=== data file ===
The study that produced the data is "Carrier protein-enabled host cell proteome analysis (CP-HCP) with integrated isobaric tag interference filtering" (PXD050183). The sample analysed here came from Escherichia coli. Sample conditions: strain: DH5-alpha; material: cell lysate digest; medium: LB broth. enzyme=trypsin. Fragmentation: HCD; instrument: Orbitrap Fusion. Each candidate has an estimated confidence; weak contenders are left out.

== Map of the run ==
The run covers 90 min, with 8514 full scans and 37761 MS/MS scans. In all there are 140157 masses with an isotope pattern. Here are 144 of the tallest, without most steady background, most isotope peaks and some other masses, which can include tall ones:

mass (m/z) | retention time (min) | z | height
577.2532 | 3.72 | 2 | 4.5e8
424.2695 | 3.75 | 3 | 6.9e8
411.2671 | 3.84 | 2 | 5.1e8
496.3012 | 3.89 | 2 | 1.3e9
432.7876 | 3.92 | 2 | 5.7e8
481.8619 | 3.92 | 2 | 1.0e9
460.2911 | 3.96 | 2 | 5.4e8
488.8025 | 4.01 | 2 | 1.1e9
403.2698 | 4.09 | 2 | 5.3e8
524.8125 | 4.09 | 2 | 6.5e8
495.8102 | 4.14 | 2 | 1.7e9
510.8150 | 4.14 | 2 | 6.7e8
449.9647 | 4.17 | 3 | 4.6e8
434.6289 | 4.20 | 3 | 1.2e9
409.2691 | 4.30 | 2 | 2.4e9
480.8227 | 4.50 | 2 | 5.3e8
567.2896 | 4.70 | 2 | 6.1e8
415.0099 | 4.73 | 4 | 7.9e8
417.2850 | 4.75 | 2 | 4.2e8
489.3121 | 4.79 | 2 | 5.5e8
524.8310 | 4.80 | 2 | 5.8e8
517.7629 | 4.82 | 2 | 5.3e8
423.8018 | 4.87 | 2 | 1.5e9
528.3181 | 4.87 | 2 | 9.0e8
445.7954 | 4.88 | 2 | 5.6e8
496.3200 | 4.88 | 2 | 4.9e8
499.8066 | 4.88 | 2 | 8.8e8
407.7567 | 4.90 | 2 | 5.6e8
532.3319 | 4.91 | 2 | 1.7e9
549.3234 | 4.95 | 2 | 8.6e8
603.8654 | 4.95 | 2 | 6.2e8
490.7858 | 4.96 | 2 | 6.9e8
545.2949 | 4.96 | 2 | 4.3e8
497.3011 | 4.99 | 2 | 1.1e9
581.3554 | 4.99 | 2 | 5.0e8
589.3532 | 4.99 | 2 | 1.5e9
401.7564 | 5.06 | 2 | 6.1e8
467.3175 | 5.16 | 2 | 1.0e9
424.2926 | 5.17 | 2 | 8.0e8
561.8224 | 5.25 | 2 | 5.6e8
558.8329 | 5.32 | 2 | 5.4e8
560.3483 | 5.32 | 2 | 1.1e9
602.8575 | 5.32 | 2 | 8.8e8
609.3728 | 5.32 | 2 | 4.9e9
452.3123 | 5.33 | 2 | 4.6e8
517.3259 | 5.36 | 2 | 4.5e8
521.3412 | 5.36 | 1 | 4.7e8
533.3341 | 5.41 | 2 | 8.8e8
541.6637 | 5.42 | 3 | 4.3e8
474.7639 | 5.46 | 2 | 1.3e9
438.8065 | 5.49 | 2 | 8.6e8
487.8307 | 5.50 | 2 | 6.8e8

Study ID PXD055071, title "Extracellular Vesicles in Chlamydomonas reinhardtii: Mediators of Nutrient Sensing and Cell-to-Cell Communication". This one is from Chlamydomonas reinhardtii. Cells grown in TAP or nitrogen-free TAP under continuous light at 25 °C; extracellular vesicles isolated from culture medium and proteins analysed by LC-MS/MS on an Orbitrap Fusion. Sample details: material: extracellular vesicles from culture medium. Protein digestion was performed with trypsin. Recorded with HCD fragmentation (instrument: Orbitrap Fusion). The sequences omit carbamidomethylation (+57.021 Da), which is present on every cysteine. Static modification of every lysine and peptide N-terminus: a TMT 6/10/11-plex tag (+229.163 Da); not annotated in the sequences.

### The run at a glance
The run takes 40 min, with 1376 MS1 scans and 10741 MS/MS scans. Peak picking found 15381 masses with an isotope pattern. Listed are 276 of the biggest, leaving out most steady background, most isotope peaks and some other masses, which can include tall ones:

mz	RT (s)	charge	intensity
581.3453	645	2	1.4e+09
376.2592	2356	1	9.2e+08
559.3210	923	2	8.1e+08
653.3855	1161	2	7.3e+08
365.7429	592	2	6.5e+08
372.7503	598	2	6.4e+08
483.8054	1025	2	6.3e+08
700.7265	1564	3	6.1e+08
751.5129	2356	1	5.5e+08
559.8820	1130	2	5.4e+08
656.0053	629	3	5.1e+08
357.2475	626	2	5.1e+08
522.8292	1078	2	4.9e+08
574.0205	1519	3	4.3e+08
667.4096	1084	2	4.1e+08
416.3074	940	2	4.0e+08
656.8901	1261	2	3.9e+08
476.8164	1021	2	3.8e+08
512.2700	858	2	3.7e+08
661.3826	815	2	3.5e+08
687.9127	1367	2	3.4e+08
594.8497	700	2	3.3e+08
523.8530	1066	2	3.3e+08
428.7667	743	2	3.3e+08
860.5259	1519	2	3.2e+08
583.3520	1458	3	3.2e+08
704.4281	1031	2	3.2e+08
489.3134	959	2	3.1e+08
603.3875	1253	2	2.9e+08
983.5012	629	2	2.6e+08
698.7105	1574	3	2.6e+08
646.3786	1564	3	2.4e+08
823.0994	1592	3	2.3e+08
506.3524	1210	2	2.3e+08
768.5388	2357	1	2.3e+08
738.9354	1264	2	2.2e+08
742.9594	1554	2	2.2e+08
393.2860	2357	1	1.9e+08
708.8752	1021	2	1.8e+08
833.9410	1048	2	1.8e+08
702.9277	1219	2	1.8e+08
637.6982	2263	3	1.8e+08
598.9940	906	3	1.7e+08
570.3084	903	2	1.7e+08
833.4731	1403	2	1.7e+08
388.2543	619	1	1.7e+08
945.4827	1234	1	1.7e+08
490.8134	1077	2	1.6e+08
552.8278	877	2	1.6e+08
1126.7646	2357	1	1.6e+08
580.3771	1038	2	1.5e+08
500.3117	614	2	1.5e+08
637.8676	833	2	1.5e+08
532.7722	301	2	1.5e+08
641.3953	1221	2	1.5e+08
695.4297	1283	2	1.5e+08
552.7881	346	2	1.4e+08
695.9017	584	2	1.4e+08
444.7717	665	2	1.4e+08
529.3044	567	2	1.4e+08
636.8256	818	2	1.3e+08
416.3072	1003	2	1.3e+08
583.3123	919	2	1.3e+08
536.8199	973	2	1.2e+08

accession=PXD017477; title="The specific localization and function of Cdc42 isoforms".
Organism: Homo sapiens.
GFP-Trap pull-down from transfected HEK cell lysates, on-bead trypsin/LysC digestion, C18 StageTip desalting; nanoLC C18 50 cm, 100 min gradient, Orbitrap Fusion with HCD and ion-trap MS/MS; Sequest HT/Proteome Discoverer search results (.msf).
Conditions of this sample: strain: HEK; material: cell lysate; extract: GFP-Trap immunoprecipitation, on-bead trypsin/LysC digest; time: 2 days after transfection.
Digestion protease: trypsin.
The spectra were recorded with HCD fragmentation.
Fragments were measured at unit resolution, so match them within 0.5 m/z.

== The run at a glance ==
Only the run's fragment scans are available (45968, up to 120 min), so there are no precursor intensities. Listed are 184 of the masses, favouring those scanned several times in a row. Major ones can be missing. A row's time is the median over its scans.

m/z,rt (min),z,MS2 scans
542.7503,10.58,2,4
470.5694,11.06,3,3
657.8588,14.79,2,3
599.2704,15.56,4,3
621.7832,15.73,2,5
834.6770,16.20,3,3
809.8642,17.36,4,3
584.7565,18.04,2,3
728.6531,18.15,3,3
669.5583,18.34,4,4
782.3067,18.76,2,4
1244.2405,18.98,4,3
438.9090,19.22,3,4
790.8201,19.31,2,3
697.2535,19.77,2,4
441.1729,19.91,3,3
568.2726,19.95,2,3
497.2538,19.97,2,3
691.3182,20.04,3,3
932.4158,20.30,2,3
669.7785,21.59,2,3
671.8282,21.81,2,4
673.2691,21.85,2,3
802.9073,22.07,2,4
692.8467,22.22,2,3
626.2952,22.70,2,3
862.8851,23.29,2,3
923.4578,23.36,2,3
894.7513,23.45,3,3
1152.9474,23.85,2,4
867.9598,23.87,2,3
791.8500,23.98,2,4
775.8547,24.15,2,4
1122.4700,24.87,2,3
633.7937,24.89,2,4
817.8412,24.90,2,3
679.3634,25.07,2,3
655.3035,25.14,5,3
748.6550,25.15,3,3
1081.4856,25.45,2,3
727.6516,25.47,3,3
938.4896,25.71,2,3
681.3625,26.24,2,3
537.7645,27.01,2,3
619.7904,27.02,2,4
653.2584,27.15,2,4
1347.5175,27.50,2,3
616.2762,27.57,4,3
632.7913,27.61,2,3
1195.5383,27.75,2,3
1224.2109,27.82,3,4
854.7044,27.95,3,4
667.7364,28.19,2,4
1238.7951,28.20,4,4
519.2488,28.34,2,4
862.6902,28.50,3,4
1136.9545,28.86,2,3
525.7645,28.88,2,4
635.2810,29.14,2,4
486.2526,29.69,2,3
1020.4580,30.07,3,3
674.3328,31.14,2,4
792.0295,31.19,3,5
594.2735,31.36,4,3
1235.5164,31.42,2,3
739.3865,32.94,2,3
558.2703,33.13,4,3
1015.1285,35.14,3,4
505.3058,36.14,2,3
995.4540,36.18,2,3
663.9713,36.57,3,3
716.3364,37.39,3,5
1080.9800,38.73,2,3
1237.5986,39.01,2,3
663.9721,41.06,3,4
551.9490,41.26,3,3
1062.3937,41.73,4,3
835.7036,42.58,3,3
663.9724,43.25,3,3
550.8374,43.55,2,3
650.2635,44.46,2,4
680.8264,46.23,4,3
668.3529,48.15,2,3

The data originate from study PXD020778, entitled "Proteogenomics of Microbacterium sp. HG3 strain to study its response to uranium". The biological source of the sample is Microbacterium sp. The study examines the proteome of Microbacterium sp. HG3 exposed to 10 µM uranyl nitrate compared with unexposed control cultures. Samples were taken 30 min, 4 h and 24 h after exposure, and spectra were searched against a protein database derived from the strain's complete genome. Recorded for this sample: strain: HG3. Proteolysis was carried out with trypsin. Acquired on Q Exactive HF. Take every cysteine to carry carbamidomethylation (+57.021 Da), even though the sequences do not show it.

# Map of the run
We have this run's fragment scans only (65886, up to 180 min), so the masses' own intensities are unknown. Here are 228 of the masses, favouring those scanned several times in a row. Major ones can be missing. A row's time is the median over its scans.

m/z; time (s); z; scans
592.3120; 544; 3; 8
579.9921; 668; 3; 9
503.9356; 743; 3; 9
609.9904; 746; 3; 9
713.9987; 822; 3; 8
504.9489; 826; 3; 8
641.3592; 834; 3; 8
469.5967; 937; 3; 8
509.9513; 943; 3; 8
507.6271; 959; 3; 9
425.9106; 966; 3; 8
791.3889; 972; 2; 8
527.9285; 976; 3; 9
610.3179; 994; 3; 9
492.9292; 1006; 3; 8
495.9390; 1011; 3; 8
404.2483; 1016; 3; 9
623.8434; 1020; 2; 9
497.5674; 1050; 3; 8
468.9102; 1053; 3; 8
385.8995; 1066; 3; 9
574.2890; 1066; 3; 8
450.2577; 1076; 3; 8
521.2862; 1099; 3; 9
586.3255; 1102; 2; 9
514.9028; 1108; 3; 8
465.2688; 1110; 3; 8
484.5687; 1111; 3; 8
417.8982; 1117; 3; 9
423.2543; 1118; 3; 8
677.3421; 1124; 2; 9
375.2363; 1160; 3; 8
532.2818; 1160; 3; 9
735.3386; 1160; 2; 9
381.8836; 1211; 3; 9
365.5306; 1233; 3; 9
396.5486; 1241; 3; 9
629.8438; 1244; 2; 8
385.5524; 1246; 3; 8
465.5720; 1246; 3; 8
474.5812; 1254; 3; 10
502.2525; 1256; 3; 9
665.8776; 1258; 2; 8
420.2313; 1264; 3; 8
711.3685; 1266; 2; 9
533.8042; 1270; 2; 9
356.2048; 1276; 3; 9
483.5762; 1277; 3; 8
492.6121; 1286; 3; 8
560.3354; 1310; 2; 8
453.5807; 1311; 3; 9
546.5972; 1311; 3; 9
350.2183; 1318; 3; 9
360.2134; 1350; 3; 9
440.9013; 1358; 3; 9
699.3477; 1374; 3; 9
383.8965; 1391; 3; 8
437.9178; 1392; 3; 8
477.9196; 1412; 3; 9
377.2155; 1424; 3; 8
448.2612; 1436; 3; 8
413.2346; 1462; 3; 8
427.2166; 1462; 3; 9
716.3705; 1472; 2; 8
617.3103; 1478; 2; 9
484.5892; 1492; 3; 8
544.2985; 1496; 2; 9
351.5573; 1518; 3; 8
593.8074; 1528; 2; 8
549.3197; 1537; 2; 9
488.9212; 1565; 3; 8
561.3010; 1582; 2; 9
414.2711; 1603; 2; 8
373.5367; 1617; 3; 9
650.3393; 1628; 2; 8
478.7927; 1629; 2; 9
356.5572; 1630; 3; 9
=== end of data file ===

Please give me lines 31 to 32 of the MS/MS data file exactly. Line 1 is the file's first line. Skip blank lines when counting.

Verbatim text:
499.8066 | 4.88 | 2 | 8.8e8
407.7567 | 4.90 | 2 | 5.6e8